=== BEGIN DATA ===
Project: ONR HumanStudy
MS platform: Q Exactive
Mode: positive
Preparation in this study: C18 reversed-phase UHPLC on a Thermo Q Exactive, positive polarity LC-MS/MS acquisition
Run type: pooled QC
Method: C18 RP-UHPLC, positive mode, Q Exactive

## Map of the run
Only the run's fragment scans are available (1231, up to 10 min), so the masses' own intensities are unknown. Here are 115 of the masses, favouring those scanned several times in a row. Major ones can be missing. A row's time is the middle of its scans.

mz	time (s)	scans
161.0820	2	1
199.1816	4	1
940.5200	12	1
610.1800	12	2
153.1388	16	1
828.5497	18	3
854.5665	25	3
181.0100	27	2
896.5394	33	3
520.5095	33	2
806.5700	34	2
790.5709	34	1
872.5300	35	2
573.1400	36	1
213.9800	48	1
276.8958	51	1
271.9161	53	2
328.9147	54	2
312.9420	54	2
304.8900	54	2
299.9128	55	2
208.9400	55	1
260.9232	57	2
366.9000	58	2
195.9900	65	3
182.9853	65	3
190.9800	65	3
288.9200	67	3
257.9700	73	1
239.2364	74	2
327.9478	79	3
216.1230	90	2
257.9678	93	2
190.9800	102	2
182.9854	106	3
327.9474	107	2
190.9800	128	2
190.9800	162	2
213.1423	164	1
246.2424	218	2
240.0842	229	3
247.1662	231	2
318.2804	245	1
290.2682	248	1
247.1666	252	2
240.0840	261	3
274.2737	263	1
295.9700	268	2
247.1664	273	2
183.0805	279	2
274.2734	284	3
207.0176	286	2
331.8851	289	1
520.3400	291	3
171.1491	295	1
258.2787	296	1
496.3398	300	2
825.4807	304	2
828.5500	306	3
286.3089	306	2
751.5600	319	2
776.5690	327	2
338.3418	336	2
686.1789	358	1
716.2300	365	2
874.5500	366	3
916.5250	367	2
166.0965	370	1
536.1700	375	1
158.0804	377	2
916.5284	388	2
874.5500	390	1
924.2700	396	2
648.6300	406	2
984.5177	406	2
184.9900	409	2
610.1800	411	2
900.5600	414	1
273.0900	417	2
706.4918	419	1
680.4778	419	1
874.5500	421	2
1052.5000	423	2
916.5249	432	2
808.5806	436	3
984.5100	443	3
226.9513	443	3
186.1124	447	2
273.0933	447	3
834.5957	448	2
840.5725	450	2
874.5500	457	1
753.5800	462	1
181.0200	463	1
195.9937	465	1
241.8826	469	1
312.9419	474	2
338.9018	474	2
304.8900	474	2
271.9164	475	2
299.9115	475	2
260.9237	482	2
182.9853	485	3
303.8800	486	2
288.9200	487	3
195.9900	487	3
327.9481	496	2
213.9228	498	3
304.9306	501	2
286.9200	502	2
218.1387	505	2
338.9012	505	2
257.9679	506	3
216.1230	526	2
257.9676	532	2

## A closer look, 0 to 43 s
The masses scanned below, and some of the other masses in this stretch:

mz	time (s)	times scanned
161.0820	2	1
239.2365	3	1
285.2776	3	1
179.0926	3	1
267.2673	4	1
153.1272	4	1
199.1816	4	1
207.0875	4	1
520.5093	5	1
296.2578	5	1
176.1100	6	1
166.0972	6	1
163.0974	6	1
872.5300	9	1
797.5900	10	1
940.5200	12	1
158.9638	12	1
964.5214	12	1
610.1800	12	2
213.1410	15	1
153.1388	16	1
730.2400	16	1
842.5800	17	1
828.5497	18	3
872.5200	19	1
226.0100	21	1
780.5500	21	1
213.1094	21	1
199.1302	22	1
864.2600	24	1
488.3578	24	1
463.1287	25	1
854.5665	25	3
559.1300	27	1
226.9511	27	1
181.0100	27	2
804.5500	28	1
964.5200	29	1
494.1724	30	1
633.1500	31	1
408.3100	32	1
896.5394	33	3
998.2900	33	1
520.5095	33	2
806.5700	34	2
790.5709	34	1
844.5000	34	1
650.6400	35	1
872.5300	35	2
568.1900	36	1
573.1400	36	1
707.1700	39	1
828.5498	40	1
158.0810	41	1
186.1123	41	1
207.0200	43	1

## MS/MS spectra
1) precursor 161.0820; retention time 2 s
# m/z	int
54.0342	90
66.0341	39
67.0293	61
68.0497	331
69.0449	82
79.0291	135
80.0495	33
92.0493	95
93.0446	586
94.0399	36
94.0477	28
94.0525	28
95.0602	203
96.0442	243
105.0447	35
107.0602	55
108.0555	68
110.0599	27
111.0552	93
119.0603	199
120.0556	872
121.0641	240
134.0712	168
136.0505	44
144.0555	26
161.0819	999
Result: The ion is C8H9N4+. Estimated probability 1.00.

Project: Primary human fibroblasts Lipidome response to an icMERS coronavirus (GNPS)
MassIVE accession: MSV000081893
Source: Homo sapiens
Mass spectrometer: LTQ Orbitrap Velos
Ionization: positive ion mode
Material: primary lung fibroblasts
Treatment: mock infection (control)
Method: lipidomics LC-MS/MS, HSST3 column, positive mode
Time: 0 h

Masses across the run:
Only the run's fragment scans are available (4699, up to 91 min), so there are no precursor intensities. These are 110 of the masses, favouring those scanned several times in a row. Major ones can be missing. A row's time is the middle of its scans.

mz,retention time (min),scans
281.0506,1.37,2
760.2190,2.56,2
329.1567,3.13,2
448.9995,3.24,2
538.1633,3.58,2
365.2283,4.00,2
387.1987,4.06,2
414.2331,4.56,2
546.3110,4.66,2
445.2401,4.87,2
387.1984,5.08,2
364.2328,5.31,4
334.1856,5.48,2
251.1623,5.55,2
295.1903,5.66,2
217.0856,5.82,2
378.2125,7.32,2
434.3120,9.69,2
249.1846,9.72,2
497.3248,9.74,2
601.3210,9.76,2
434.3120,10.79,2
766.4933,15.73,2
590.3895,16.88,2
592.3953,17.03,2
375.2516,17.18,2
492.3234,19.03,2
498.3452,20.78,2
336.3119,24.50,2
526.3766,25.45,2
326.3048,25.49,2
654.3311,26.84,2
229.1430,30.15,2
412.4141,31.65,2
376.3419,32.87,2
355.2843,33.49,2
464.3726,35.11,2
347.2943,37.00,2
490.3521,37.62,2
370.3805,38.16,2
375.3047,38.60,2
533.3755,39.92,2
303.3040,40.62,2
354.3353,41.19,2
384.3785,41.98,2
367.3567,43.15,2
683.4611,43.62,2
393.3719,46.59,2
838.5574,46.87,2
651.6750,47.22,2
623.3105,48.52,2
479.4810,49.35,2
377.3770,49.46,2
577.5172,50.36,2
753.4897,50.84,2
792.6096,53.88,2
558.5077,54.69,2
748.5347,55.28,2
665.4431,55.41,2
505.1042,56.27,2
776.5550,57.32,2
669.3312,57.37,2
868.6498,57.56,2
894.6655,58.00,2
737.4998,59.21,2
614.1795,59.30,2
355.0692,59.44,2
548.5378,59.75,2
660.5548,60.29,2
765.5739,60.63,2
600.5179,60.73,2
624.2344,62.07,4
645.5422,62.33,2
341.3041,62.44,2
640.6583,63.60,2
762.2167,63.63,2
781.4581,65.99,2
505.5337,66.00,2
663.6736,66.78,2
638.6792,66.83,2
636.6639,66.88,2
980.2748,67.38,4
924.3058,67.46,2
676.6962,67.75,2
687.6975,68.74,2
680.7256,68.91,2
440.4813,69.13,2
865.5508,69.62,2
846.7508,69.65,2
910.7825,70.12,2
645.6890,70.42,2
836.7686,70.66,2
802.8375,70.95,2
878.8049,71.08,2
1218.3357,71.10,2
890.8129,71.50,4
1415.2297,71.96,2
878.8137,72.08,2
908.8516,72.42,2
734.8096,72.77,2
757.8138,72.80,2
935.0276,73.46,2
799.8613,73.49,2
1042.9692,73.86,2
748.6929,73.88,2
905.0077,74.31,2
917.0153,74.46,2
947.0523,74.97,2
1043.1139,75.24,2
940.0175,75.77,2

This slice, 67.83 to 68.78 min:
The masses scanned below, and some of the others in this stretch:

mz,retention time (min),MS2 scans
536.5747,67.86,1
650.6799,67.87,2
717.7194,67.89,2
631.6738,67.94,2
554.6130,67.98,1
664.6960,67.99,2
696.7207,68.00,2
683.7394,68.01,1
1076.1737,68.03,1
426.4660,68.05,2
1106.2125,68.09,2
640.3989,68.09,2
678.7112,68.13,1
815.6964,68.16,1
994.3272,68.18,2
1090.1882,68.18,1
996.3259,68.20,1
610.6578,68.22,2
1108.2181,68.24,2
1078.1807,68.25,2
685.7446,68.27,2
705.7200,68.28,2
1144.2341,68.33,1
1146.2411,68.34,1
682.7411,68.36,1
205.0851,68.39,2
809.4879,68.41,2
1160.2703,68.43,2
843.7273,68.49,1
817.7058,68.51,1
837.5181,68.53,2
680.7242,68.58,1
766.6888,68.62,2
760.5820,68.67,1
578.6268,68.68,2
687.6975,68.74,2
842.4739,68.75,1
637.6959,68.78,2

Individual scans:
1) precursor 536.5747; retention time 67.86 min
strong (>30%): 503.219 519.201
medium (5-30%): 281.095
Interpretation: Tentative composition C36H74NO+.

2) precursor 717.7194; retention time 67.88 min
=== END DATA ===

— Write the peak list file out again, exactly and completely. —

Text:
Project: ONR HumanStudy
MS platform: Q Exactive
Mode: positive
Preparation in this study: C18 reversed-phase UHPLC on a Thermo Q Exactive, positive polarity LC-MS/MS acquisition
Run type: pooled QC
Method: C18 RP-UHPLC, positive mode, Q Exactive

## Map of the run
Only the run's fragment scans are available (1231, up to 10 min), so the masses' own intensities are unknown. Here are 115 of the masses, favouring those scanned several times in a row. Major ones can be missing. A row's time is the middle of its scans.

mz	time (s)	scans
161.0820	2	1
199.1816	4	1
940.5200	12	1
610.1800	12	2
153.1388	16	1
828.5497	18	3
854.5665	25	3
181.0100	27	2
896.5394	33	3
520.5095	33	2
806.5700	34	2
790.5709	34	1
872.5300	35	2
573.1400	36	1
213.9800	48	1
276.8958	51	1
271.9161	53	2
328.9147	54	2
312.9420	54	2
304.8900	54	2
299.9128	55	2
208.9400	55	1
260.9232	57	2
366.9000	58	2
195.9900	65	3
182.9853	65	3
190.9800	65	3
288.9200	67	3
257.9700	73	1
239.2364	74	2
327.9478	79	3
216.1230	90	2
257.9678	93	2
190.9800	102	2
182.9854	106	3
327.9474	107	2
190.9800	128	2
190.9800	162	2
213.1423	164	1
246.2424	218	2
240.0842	229	3
247.1662	231	2
318.2804	245	1
290.2682	248	1
247.1666	252	2
240.0840	261	3
274.2737	263	1
295.9700	268	2
247.1664	273	2
183.0805	279	2
274.2734	284	3
207.0176	286	2
331.8851	289	1
520.3400	291	3
171.1491	295	1
258.2787	296	1
496.3398	300	2
825.4807	304	2
828.5500	306	3
286.3089	306	2
751.5600	319	2
776.5690	327	2
338.3418	336	2
686.1789	358	1
716.2300	365	2
874.5500	366	3
916.5250	367	2
166.0965	370	1
536.1700	375	1
158.0804	377	2
916.5284	388	2
874.5500	390	1
924.2700	396	2
648.6300	406	2
984.5177	406	2
184.9900	409	2
610.1800	411	2
900.5600	414	1
273.0900	417	2
706.4918	419	1
680.4778	419	1
874.5500	421	2
1052.5000	423	2
916.5249	432	2
808.5806	436	3
984.5100	443	3
226.9513	443	3
186.1124	447	2
273.0933	447	3
834.5957	448	2
840.5725	450	2
874.5500	457	1
753.5800	462	1
181.0200	463	1
195.9937	465	1
241.8826	469	1
312.9419	474	2
338.9018	474	2
304.8900	474	2
271.9164	475	2
299.9115	475	2
260.9237	482	2
182.9853	485	3
303.8800	486	2
288.9200	487	3
195.9900	487	3
327.9481	496	2
213.9228	498	3
304.9306	501	2
286.9200	502	2
218.1387	505	2
338.9012	505	2
257.9679	506	3
216.1230	526	2
257.9676	532	2

## A closer look, 0 to 43 s
The masses scanned below, and some of the other masses in this stretch:

mz	time (s)	times scanned
161.0820	2	1
239.2365	3	1
285.2776	3	1
179.0926	3	1
267.2673	4	1
153.1272	4	1
199.1816	4	1
207.0875	4	1
520.5093	5	1
296.2578	5	1
176.1100	6	1
166.0972	6	1
163.0974	6	1
872.5300	9	1
797.5900	10	1
940.5200	12	1
158.9638	12	1
964.5214	12	1
610.1800	12	2
213.1410	15	1
153.1388	16	1
730.2400	16	1
842.5800	17	1
828.5497	18	3
872.5200	19	1
226.0100	21	1
780.5500	21	1
213.1094	21	1
199.1302	22	1
864.2600	24	1
488.3578	24	1
463.1287	25	1
854.5665	25	3
559.1300	27	1
226.9511	27	1
181.0100	27	2
804.5500	28	1
964.5200	29	1
494.1724	30	1
633.1500	31	1
408.3100	32	1
896.5394	33	3
998.2900	33	1
520.5095	33	2
806.5700	34	2
790.5709	34	1
844.5000	34	1
650.6400	35	1
872.5300	35	2
568.1900	36	1
573.1400	36	1
707.1700	39	1
828.5498	40	1
158.0810	41	1
186.1123	41	1
207.0200	43	1

## MS/MS spectra
1) precursor 161.0820; retention time 2 s
# m/z	int
54.0342	90
66.0341	39
67.0293	61
68.0497	331
69.0449	82
79.0291	135
80.0495	33
92.0493	95
93.0446	586
94.0399	36
94.0477	28
94.0525	28
95.0602	203
96.0442	243
105.0447	35
107.0602	55
108.0555	68
110.0599	27
111.0552	93
119.0603	199
120.0556	872
121.0641	240
134.0712	168
136.0505	44
144.0555	26
161.0819	999
Result: The ion is C8H9N4+. Estimated probability 1.00.

Project: Primary human fibroblasts Lipidome response to an icMERS coronavirus (GNPS)
MassIVE accession: MSV000081893
Source: Homo sapiens
Mass spectrometer: LTQ Orbitrap Velos
Ionization: positive ion mode
Material: primary lung fibroblasts
Treatment: mock infection (control)
Method: lipidomics LC-MS/MS, HSST3 column, positive mode
Time: 0 h

Masses across the run:
Only the run's fragment scans are available (4699, up to 91 min), so there are no precursor intensities. These are 110 of the masses, favouring those scanned several times in a row. Major ones can be missing. A row's time is the middle of its scans.

mz,retention time (min),scans
281.0506,1.37,2
760.2190,2.56,2
329.1567,3.13,2
448.9995,3.24,2
538.1633,3.58,2
365.2283,4.00,2
387.1987,4.06,2
414.2331,4.56,2
546.3110,4.66,2
445.2401,4.87,2
387.1984,5.08,2
364.2328,5.31,4
334.1856,5.48,2
251.1623,5.55,2
295.1903,5.66,2
217.0856,5.82,2
378.2125,7.32,2
434.3120,9.69,2
249.1846,9.72,2
497.3248,9.74,2
601.3210,9.76,2
434.3120,10.79,2
766.4933,15.73,2
590.3895,16.88,2
592.3953,17.03,2
375.2516,17.18,2
492.3234,19.03,2
498.3452,20.78,2
336.3119,24.50,2
526.3766,25.45,2
326.3048,25.49,2
654.3311,26.84,2
229.1430,30.15,2
412.4141,31.65,2
376.3419,32.87,2
355.2843,33.49,2
464.3726,35.11,2
347.2943,37.00,2
490.3521,37.62,2
370.3805,38.16,2
375.3047,38.60,2
533.3755,39.92,2
303.3040,40.62,2
354.3353,41.19,2
384.3785,41.98,2
367.3567,43.15,2
683.4611,43.62,2
393.3719,46.59,2
838.5574,46.87,2
651.6750,47.22,2
623.3105,48.52,2
479.4810,49.35,2
377.3770,49.46,2
577.5172,50.36,2
753.4897,50.84,2
792.6096,53.88,2
558.5077,54.69,2
748.5347,55.28,2
665.4431,55.41,2
505.1042,56.27,2
776.5550,57.32,2
669.3312,57.37,2
868.6498,57.56,2
894.6655,58.00,2
737.4998,59.21,2
614.1795,59.30,2
355.0692,59.44,2
548.5378,59.75,2
660.5548,60.29,2
765.5739,60.63,2
600.5179,60.73,2
624.2344,62.07,4
645.5422,62.33,2
341.3041,62.44,2
640.6583,63.60,2
762.2167,63.63,2
781.4581,65.99,2
505.5337,66.00,2
663.6736,66.78,2
638.6792,66.83,2
636.6639,66.88,2
980.2748,67.38,4
924.3058,67.46,2
676.6962,67.75,2
687.6975,68.74,2
680.7256,68.91,2
440.4813,69.13,2
865.5508,69.62,2
846.7508,69.65,2
910.7825,70.12,2
645.6890,70.42,2
836.7686,70.66,2
802.8375,70.95,2
878.8049,71.08,2
1218.3357,71.10,2
890.8129,71.50,4
1415.2297,71.96,2
878.8137,72.08,2
908.8516,72.42,2
734.8096,72.77,2
757.8138,72.80,2
935.0276,73.46,2
799.8613,73.49,2
1042.9692,73.86,2
748.6929,73.88,2
905.0077,74.31,2
917.0153,74.46,2
947.0523,74.97,2
1043.1139,75.24,2
940.0175,75.77,2

This slice, 67.83 to 68.78 min:
The masses scanned below, and some of the others in this stretch:

mz,retention time (min),MS2 scans
536.5747,67.86,1
650.6799,67.87,2
717.7194,67.89,2
631.6738,67.94,2
554.6130,67.98,1
664.6960,67.99,2
696.7207,68.00,2
683.7394,68.01,1
1076.1737,68.03,1
426.4660,68.05,2
1106.2125,68.09,2
640.3989,68.09,2
678.7112,68.13,1
815.6964,68.16,1
994.3272,68.18,2
1090.1882,68.18,1
996.3259,68.20,1
610.6578,68.22,2
1108.2181,68.24,2
1078.1807,68.25,2
685.7446,68.27,2
705.7200,68.28,2
1144.2341,68.33,1
1146.2411,68.34,1
682.7411,68.36,1
205.0851,68.39,2
809.4879,68.41,2
1160.2703,68.43,2
843.7273,68.49,1
817.7058,68.51,1
837.5181,68.53,2
680.7242,68.58,1
766.6888,68.62,2
760.5820,68.67,1
578.6268,68.68,2
687.6975,68.74,2
842.4739,68.75,1
637.6959,68.78,2

Individual scans:
1) precursor 536.5747; retention time 67.86 min
strong (>30%): 503.219 519.201
medium (5-30%): 281.095
Interpretation: Tentative composition C36H74NO+.

2) precursor 717.7194; retention time 67.88 min